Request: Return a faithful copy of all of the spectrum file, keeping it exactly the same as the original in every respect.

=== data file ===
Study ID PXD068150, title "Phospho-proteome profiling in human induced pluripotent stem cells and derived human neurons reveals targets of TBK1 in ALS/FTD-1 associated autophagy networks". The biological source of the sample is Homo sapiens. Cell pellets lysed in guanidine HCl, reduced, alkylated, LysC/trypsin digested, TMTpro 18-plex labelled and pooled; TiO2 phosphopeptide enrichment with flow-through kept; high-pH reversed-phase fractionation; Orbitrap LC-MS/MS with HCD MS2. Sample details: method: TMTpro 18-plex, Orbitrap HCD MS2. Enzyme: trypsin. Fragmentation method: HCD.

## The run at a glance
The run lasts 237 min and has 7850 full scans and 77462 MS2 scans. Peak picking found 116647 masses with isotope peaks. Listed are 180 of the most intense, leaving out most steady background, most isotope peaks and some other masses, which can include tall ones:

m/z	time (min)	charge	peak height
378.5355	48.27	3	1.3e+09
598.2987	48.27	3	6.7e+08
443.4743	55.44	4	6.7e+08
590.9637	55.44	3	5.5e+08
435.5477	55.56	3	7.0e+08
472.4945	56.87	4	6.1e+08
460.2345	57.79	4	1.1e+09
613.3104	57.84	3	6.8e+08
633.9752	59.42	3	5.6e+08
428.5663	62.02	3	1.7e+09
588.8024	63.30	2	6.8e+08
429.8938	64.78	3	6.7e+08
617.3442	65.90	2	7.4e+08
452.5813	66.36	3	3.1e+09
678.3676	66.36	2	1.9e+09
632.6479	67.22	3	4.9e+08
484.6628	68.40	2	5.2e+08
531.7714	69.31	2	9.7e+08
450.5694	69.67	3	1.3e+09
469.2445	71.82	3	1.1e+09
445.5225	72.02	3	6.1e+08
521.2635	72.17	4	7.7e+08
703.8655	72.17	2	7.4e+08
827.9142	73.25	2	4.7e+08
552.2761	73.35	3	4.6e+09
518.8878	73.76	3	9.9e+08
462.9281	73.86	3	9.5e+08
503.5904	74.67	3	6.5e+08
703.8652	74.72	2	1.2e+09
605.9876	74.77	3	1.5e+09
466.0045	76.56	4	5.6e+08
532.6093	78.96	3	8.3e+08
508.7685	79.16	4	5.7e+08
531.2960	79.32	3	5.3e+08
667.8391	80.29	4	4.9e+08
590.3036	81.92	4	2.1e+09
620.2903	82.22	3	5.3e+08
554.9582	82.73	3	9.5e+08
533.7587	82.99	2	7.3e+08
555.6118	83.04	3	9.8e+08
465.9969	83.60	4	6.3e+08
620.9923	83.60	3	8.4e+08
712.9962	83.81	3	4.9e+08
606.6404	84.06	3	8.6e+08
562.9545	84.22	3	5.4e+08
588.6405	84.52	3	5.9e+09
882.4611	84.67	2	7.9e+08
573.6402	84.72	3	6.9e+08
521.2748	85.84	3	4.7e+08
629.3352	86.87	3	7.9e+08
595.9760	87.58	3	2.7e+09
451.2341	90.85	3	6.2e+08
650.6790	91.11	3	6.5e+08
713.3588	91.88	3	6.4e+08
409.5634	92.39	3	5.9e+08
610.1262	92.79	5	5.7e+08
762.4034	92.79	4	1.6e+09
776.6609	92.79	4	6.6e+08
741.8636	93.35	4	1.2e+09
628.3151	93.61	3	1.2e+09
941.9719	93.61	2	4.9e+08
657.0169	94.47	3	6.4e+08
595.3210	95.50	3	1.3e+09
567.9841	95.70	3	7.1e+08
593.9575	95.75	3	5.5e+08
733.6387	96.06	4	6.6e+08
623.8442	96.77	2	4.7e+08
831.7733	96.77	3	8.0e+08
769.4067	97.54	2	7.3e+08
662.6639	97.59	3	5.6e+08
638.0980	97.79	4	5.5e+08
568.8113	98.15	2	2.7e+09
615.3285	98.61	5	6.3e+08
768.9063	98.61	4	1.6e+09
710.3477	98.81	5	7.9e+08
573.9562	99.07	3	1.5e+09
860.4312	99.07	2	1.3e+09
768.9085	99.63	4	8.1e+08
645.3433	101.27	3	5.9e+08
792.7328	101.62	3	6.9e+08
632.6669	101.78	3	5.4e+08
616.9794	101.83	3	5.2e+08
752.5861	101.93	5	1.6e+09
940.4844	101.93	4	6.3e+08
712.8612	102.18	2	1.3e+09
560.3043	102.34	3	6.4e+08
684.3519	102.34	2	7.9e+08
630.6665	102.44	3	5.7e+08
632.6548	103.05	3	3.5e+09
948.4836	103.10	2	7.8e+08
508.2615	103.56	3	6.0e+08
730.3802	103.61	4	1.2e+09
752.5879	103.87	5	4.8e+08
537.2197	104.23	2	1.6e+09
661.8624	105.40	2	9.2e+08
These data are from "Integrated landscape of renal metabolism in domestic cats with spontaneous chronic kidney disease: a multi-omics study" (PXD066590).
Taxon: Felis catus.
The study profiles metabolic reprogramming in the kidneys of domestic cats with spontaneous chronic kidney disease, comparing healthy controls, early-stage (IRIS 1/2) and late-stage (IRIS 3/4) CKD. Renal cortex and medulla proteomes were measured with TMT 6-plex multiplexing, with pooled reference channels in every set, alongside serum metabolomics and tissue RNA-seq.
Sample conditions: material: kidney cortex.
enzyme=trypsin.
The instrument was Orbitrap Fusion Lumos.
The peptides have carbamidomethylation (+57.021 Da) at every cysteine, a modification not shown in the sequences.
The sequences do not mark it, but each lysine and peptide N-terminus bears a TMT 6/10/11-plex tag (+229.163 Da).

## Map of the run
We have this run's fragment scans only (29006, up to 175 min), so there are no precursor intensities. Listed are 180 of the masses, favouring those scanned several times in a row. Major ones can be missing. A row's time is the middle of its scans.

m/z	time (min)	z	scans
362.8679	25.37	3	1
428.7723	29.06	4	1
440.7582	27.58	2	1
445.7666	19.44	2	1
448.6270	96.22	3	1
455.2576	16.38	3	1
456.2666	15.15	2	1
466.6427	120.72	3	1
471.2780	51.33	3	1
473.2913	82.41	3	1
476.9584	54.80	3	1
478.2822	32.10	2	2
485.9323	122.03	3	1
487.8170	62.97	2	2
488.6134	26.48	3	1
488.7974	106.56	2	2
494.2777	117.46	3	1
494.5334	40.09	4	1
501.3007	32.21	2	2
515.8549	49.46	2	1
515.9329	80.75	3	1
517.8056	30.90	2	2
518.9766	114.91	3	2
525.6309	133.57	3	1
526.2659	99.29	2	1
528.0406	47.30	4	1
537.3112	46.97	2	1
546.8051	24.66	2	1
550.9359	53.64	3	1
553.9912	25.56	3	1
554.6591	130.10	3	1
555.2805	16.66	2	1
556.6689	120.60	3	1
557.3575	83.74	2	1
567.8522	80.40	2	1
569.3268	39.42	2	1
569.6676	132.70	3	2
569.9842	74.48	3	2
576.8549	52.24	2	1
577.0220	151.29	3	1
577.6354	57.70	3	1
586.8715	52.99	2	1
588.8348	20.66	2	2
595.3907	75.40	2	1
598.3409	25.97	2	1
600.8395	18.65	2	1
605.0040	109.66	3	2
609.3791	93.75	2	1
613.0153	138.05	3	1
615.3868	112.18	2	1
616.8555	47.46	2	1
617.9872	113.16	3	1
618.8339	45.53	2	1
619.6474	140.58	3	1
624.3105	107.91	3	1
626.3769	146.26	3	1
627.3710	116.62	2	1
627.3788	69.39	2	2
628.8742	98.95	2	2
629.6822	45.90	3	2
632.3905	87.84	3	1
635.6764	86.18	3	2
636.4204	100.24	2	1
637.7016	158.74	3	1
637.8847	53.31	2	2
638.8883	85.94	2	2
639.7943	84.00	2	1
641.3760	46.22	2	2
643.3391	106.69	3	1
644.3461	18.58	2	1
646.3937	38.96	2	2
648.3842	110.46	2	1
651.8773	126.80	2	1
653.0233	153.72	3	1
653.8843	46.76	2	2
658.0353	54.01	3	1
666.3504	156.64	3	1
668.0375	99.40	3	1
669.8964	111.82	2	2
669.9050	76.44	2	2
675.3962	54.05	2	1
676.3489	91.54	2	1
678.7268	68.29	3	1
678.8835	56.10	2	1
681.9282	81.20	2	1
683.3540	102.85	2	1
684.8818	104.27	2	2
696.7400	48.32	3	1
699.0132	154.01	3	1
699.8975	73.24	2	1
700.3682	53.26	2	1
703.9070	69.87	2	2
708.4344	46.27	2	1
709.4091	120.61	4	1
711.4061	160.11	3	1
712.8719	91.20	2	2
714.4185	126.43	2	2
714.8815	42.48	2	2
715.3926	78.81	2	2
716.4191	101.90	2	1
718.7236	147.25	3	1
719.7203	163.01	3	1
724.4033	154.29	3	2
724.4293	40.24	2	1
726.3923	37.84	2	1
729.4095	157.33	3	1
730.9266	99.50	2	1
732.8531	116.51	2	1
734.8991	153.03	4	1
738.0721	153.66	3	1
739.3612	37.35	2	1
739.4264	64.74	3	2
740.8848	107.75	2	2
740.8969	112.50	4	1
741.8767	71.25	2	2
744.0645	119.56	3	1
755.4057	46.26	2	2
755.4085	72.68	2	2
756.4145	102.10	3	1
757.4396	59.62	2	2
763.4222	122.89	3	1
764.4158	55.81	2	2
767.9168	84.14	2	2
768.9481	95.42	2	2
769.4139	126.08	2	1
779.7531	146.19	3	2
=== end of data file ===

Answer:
Study ID PXD068150, title "Phospho-proteome profiling in human induced pluripotent stem cells and derived human neurons reveals targets of TBK1 in ALS/FTD-1 associated autophagy networks". The biological source of the sample is Homo sapiens. Cell pellets lysed in guanidine HCl, reduced, alkylated, LysC/trypsin digested, TMTpro 18-plex labelled and pooled; TiO2 phosphopeptide enrichment with flow-through kept; high-pH reversed-phase fractionation; Orbitrap LC-MS/MS with HCD MS2. Sample details: method: TMTpro 18-plex, Orbitrap HCD MS2. Enzyme: trypsin. Fragmentation method: HCD.

## The run at a glance
The run lasts 237 min and has 7850 full scans and 77462 MS2 scans. Peak picking found 116647 masses with isotope peaks. Listed are 180 of the most intense, leaving out most steady background, most isotope peaks and some other masses, which can include tall ones:

m/z	time (min)	charge	peak height
378.5355	48.27	3	1.3e+09
598.2987	48.27	3	6.7e+08
443.4743	55.44	4	6.7e+08
590.9637	55.44	3	5.5e+08
435.5477	55.56	3	7.0e+08
472.4945	56.87	4	6.1e+08
460.2345	57.79	4	1.1e+09
613.3104	57.84	3	6.8e+08
633.9752	59.42	3	5.6e+08
428.5663	62.02	3	1.7e+09
588.8024	63.30	2	6.8e+08
429.8938	64.78	3	6.7e+08
617.3442	65.90	2	7.4e+08
452.5813	66.36	3	3.1e+09
678.3676	66.36	2	1.9e+09
632.6479	67.22	3	4.9e+08
484.6628	68.40	2	5.2e+08
531.7714	69.31	2	9.7e+08
450.5694	69.67	3	1.3e+09
469.2445	71.82	3	1.1e+09
445.5225	72.02	3	6.1e+08
521.2635	72.17	4	7.7e+08
703.8655	72.17	2	7.4e+08
827.9142	73.25	2	4.7e+08
552.2761	73.35	3	4.6e+09
518.8878	73.76	3	9.9e+08
462.9281	73.86	3	9.5e+08
503.5904	74.67	3	6.5e+08
703.8652	74.72	2	1.2e+09
605.9876	74.77	3	1.5e+09
466.0045	76.56	4	5.6e+08
532.6093	78.96	3	8.3e+08
508.7685	79.16	4	5.7e+08
531.2960	79.32	3	5.3e+08
667.8391	80.29	4	4.9e+08
590.3036	81.92	4	2.1e+09
620.2903	82.22	3	5.3e+08
554.9582	82.73	3	9.5e+08
533.7587	82.99	2	7.3e+08
555.6118	83.04	3	9.8e+08
465.9969	83.60	4	6.3e+08
620.9923	83.60	3	8.4e+08
712.9962	83.81	3	4.9e+08
606.6404	84.06	3	8.6e+08
562.9545	84.22	3	5.4e+08
588.6405	84.52	3	5.9e+09
882.4611	84.67	2	7.9e+08
573.6402	84.72	3	6.9e+08
521.2748	85.84	3	4.7e+08
629.3352	86.87	3	7.9e+08
595.9760	87.58	3	2.7e+09
451.2341	90.85	3	6.2e+08
650.6790	91.11	3	6.5e+08
713.3588	91.88	3	6.4e+08
409.5634	92.39	3	5.9e+08
610.1262	92.79	5	5.7e+08
762.4034	92.79	4	1.6e+09
776.6609	92.79	4	6.6e+08
741.8636	93.35	4	1.2e+09
628.3151	93.61	3	1.2e+09
941.9719	93.61	2	4.9e+08
657.0169	94.47	3	6.4e+08
595.3210	95.50	3	1.3e+09
567.9841	95.70	3	7.1e+08
593.9575	95.75	3	5.5e+08
733.6387	96.06	4	6.6e+08
623.8442	96.77	2	4.7e+08
831.7733	96.77	3	8.0e+08
769.4067	97.54	2	7.3e+08
662.6639	97.59	3	5.6e+08
638.0980	97.79	4	5.5e+08
568.8113	98.15	2	2.7e+09
615.3285	98.61	5	6.3e+08
768.9063	98.61	4	1.6e+09
710.3477	98.81	5	7.9e+08
573.9562	99.07	3	1.5e+09
860.4312	99.07	2	1.3e+09
768.9085	99.63	4	8.1e+08
645.3433	101.27	3	5.9e+08
792.7328	101.62	3	6.9e+08
632.6669	101.78	3	5.4e+08
616.9794	101.83	3	5.2e+08
752.5861	101.93	5	1.6e+09
940.4844	101.93	4	6.3e+08
712.8612	102.18	2	1.3e+09
560.3043	102.34	3	6.4e+08
684.3519	102.34	2	7.9e+08
630.6665	102.44	3	5.7e+08
632.6548	103.05	3	3.5e+09
948.4836	103.10	2	7.8e+08
508.2615	103.56	3	6.0e+08
730.3802	103.61	4	1.2e+09
752.5879	103.87	5	4.8e+08
537.2197	104.23	2	1.6e+09
661.8624	105.40	2	9.2e+08
These data are from "Integrated landscape of renal metabolism in domestic cats with spontaneous chronic kidney disease: a multi-omics study" (PXD066590).
Taxon: Felis catus.
The study profiles metabolic reprogramming in the kidneys of domestic cats with spontaneous chronic kidney disease, comparing healthy controls, early-stage (IRIS 1/2) and late-stage (IRIS 3/4) CKD. Renal cortex and medulla proteomes were measured with TMT 6-plex multiplexing, with pooled reference channels in every set, alongside serum metabolomics and tissue RNA-seq.
Sample conditions: material: kidney cortex.
enzyme=trypsin.
The instrument was Orbitrap Fusion Lumos.
The peptides have carbamidomethylation (+57.021 Da) at every cysteine, a modification not shown in the sequences.
The sequences do not mark it, but each lysine and peptide N-terminus bears a TMT 6/10/11-plex tag (+229.163 Da).

## Map of the run
We have this run's fragment scans only (29006, up to 175 min), so there are no precursor intensities. Listed are 180 of the masses, favouring those scanned several times in a row. Major ones can be missing. A row's time is the middle of its scans.

m/z	time (min)	z	scans
362.8679	25.37	3	1
428.7723	29.06	4	1
440.7582	27.58	2	1
445.7666	19.44	2	1
448.6270	96.22	3	1
455.2576	16.38	3	1
456.2666	15.15	2	1
466.6427	120.72	3	1
471.2780	51.33	3	1
473.2913	82.41	3	1
476.9584	54.80	3	1
478.2822	32.10	2	2
485.9323	122.03	3	1
487.8170	62.97	2	2
488.6134	26.48	3	1
488.7974	106.56	2	2
494.2777	117.46	3	1
494.5334	40.09	4	1
501.3007	32.21	2	2
515.8549	49.46	2	1
515.9329	80.75	3	1
517.8056	30.90	2	2
518.9766	114.91	3	2
525.6309	133.57	3	1
526.2659	99.29	2	1
528.0406	47.30	4	1
537.3112	46.97	2	1
546.8051	24.66	2	1
550.9359	53.64	3	1
553.9912	25.56	3	1
554.6591	130.10	3	1
555.2805	16.66	2	1
556.6689	120.60	3	1
557.3575	83.74	2	1
567.8522	80.40	2	1
569.3268	39.42	2	1
569.6676	132.70	3	2
569.9842	74.48	3	2
576.8549	52.24	2	1
577.0220	151.29	3	1
577.6354	57.70	3	1
586.8715	52.99	2	1
588.8348	20.66	2	2
595.3907	75.40	2	1
598.3409	25.97	2	1
600.8395	18.65	2	1
605.0040	109.66	3	2
609.3791	93.75	2	1
613.0153	138.05	3	1
615.3868	112.18	2	1
616.8555	47.46	2	1
617.9872	113.16	3	1
618.8339	45.53	2	1
619.6474	140.58	3	1
624.3105	107.91	3	1
626.3769	146.26	3	1
627.3710	116.62	2	1
627.3788	69.39	2	2
628.8742	98.95	2	2
629.6822	45.90	3	2
632.3905	87.84	3	1
635.6764	86.18	3	2
636.4204	100.24	2	1
637.7016	158.74	3	1
637.8847	53.31	2	2
638.8883	85.94	2	2
639.7943	84.00	2	1
641.3760	46.22	2	2
643.3391	106.69	3	1
644.3461	18.58	2	1
646.3937	38.96	2	2
648.3842	110.46	2	1
651.8773	126.80	2	1
653.0233	153.72	3	1
653.8843	46.76	2	2
658.0353	54.01	3	1
666.3504	156.64	3	1
668.0375	99.40	3	1
669.8964	111.82	2	2
669.9050	76.44	2	2
675.3962	54.05	2	1
676.3489	91.54	2	1
678.7268	68.29	3	1
678.8835	56.10	2	1
681.9282	81.20	2	1
683.3540	102.85	2	1
684.8818	104.27	2	2
696.7400	48.32	3	1
699.0132	154.01	3	1
699.8975	73.24	2	1
700.3682	53.26	2	1
703.9070	69.87	2	2
708.4344	46.27	2	1
709.4091	120.61	4	1
711.4061	160.11	3	1
712.8719	91.20	2	2
714.4185	126.43	2	2
714.8815	42.48	2	2
715.3926	78.81	2	2
716.4191	101.90	2	1
718.7236	147.25	3	1
719.7203	163.01	3	1
724.4033	154.29	3	2
724.4293	40.24	2	1
726.3923	37.84	2	1
729.4095	157.33	3	1
730.9266	99.50	2	1
732.8531	116.51	2	1
734.8991	153.03	4	1
738.0721	153.66	3	1
739.3612	37.35	2	1
739.4264	64.74	3	2
740.8848	107.75	2	2
740.8969	112.50	4	1
741.8767	71.25	2	2
744.0645	119.56	3	1
755.4057	46.26	2	2
755.4085	72.68	2	2
756.4145	102.10	3	1
757.4396	59.62	2	2
763.4222	122.89	3	1
764.4158	55.81	2	2
767.9168	84.14	2	2
768.9481	95.42	2	2
769.4139	126.08	2	1
779.7531	146.19	3	2